I remember when I was tuning for a company, the person in charge sent me a bunch of business T-SQL scripts, I am still calm in the face of massive scripts, although I do not understand the internal complex business, however, we have to focus on the key "slowness" of the problem. We will filter them out based on the "slowness" of the query and optimize them one by one. Won't the problem be solved quickly? Three days later, the person in charge held my hand with tears. The buddy worked hard and the query response was improved.
SQL Server provides tracking methods for both of us: one is that a physical file can be saved in a local or UNC network path) and the other is a row set. You should be familiar with the latter
This tool is available in SSMS> SQL Profile
For more information, see DIFFAndSame (row set, file provider ).
Both use Buffer-like methods to store the current event data, obviously to reduce the IO pressure, so that the event data can be not blocked or omitted as far as possible, when the Buffer reaches a certain amount, it may be flushed to the disk or sent to the terminal client of the network) to display the monitoring row set.
An important guarantee of the way physical files store monitoring results is that no event can be missed, once IO is slowed down, it may affect the execution of the entire T-SQL.
- SELECT * FROM sys.dm_os_wait_stats
- WHERE wait_type IN ('SQLTRACE_LOCK','IO_COMPLETION');
I use this statement to monitor the impact of TRACE and IO completion on my current machine, and the IO situation of one of my customers:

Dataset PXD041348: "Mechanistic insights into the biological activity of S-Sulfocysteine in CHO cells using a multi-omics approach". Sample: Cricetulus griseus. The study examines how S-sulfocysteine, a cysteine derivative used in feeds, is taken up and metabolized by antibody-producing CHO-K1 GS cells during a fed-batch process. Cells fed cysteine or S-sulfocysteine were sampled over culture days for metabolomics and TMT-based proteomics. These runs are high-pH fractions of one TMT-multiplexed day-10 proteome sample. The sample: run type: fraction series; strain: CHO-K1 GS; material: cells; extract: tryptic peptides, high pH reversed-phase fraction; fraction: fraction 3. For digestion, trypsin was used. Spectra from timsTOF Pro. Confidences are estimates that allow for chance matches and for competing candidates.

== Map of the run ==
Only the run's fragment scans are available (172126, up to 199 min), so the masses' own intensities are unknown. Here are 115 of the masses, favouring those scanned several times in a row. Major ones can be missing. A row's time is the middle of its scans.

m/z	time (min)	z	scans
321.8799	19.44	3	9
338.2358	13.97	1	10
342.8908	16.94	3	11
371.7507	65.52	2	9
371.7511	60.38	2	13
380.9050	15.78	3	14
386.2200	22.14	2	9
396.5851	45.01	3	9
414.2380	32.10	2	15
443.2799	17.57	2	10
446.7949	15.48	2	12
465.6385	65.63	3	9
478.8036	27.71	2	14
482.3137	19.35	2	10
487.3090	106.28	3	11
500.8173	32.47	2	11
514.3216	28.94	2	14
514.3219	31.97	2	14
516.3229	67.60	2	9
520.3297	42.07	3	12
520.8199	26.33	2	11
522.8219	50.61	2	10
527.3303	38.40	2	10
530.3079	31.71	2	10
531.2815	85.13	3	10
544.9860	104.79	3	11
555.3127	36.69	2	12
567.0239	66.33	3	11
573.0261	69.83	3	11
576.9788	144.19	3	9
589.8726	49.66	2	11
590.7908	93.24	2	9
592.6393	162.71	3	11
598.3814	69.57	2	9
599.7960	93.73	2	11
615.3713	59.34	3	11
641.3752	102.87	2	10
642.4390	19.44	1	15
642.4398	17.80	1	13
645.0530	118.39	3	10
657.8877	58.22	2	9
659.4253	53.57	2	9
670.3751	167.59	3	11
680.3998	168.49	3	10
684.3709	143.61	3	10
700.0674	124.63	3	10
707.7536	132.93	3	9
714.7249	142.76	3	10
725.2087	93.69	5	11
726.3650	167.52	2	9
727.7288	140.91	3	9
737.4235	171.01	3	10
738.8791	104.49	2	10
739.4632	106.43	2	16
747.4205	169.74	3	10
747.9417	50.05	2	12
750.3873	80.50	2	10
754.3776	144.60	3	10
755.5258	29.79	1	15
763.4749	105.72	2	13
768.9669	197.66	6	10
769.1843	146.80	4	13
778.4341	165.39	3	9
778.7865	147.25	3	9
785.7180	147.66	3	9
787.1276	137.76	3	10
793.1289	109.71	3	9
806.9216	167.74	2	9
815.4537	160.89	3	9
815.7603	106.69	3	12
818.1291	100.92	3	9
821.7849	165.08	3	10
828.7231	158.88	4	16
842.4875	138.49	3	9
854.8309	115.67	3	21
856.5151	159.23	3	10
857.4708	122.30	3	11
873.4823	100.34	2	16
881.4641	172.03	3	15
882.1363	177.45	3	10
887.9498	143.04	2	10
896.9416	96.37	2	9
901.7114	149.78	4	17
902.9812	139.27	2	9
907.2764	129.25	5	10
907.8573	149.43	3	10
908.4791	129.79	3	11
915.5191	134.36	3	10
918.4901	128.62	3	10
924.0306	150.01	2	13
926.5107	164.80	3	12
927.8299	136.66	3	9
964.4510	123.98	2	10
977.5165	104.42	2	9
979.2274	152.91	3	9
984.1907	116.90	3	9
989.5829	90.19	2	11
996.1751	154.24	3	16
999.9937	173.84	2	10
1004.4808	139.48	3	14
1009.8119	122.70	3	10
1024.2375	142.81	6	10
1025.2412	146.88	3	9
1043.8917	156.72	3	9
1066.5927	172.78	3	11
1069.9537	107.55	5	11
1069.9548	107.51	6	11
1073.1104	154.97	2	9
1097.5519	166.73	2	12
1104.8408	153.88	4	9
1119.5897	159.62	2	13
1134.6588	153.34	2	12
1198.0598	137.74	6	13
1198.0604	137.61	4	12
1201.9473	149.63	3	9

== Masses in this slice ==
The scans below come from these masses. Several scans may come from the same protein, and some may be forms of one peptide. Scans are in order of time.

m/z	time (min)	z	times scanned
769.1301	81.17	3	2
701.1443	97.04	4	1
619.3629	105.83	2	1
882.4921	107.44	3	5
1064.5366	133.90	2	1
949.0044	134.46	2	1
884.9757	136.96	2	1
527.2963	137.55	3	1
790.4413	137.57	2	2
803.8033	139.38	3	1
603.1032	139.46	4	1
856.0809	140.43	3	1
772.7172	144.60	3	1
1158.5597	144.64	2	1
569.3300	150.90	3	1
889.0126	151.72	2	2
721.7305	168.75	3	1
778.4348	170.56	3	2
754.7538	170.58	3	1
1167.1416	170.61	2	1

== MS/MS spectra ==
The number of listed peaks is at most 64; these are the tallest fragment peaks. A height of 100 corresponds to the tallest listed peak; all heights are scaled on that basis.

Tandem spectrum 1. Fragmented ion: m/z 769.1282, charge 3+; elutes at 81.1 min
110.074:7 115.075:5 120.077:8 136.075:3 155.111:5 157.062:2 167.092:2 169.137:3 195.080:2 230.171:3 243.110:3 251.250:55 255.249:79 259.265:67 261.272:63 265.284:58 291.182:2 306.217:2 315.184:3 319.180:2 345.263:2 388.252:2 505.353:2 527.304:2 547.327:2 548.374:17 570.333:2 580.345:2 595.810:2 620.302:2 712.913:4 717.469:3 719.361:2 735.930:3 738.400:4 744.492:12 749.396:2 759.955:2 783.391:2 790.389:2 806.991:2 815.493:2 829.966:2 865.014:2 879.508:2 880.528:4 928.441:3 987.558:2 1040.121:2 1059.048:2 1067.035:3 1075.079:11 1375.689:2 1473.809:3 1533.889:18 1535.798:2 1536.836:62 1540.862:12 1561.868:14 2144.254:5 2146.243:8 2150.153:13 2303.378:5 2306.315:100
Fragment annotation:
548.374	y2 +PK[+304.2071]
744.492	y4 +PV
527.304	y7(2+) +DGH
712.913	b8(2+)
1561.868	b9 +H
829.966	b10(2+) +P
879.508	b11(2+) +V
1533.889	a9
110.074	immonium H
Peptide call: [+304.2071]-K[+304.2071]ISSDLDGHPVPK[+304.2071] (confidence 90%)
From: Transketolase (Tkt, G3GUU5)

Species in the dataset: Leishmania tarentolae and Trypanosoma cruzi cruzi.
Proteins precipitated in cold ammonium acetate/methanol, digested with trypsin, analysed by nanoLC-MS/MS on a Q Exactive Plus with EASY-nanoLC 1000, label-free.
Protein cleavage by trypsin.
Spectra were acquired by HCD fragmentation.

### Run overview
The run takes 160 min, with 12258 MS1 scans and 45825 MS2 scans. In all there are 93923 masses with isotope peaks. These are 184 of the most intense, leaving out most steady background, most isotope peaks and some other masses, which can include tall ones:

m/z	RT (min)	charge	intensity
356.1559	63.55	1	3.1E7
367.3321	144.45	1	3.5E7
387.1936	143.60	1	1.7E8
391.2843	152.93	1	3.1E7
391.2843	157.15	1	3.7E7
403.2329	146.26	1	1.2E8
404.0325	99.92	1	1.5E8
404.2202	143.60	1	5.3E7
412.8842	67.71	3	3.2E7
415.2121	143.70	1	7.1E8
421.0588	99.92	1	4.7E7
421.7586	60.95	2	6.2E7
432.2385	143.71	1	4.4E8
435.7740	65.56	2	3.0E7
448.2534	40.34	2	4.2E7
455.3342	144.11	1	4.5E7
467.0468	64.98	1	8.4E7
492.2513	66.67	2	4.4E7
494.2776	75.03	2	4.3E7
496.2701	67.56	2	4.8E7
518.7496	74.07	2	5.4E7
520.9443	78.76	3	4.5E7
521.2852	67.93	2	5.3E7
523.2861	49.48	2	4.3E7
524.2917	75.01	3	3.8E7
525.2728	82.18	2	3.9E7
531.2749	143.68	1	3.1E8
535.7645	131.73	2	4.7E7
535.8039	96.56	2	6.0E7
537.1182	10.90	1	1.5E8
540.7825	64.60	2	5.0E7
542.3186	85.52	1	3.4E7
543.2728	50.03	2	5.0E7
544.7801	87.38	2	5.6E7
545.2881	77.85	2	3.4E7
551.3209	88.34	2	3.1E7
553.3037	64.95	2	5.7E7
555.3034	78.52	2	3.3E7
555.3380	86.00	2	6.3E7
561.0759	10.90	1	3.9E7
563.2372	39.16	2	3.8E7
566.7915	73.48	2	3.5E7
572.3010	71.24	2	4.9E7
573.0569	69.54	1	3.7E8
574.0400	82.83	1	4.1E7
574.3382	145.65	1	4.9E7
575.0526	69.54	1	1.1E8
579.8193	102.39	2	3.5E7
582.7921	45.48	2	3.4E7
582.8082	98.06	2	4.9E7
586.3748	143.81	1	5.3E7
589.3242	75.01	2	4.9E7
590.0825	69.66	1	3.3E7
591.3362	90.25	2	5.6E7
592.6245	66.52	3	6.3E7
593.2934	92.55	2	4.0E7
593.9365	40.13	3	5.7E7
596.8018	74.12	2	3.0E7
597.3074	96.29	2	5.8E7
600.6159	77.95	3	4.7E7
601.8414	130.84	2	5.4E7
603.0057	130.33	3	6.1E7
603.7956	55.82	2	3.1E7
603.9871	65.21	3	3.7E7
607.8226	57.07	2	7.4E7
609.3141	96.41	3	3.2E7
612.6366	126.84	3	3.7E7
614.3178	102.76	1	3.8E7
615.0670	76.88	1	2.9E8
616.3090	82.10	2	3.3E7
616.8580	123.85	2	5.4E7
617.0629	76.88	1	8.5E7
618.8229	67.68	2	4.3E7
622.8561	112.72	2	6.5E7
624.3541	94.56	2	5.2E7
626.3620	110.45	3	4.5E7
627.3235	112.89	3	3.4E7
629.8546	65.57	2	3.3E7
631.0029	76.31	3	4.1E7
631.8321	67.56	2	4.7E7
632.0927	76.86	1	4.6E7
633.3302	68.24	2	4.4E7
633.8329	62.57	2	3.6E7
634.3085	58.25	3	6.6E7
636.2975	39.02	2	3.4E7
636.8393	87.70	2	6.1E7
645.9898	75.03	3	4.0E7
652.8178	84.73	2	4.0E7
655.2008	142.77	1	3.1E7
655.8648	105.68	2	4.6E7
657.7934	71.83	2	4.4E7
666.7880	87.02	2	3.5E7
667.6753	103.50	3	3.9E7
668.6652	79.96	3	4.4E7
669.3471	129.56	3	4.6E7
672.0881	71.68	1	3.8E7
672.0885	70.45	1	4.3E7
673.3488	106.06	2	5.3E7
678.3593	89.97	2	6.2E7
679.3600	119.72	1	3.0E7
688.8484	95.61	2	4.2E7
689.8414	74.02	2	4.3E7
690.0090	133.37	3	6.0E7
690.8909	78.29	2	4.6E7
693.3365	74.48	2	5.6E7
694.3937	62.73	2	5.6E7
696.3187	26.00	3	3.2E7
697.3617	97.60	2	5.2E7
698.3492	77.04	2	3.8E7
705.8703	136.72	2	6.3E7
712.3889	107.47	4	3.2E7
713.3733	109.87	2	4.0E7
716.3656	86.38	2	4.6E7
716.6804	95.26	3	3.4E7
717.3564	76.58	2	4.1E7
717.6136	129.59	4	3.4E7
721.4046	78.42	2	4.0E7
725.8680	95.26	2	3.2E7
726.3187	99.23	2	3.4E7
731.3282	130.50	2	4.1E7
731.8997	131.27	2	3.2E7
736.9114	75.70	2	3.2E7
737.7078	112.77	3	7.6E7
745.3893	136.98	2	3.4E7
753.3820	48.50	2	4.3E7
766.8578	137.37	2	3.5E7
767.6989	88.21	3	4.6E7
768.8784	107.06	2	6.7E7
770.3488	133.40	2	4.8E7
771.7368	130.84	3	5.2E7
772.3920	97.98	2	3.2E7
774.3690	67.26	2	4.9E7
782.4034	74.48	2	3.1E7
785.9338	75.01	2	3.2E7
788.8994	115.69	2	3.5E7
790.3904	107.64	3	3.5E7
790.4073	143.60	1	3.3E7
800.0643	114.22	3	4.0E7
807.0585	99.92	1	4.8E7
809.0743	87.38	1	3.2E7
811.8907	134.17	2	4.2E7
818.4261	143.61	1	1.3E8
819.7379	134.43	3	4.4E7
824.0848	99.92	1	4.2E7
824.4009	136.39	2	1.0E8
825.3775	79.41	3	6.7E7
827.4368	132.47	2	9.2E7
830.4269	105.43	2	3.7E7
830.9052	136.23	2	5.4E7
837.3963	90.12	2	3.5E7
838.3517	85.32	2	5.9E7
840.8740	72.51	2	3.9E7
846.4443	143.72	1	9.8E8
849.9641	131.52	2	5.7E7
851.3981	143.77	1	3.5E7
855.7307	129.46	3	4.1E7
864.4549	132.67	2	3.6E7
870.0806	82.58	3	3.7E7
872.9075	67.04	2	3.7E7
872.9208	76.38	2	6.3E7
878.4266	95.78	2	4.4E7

Because I have performed a lot of filtering, this value is acceptable, and the impact is not very big.
In fact, we are most familiar with the method of row result set, which is directly presented to us using the SQL Server Profile monitoring GUI. However, I do not recommend it. First, if the Buffer is full, it has a certain delay, and may discard the cleared cache and continue to accept the event, but the event is not sent to the Client, if you do not write it to a physical file, it will naturally be lost. For example, the SQL Server Profile is monitored on the DB Server. Because high-load machines are used for display, events may be lost. In addition, in fact, it is to accept a large enough Buffer for large block write operations, the performance is better than the row set.
SQL Server's security features automatically filter private data, such as passwords. I executed the following statement in my SSMS:
- EXEC sp_password 'pp','pp1','sa';
This is the system sp to change the sa account password, I opened the SQL Server Profile-> select the T-SQL monitoring template
Then execute the above stored procedure, and the monitoring result is:
Monitoring Result: -- * sp_password ----------------------------
SQL Server Profile
The SQL Server Profile GUI tool has many advantages. First, it reduces the complexity of our monitoring and allows us to quickly establish monitoring. In tracking attributes, you can choose MSSQL templates for us, including common T-SQL, T-SQL Duration, T-SQL Locks templates to monitor all the queries of the current DB run, the time consumed by all queries and the locked status.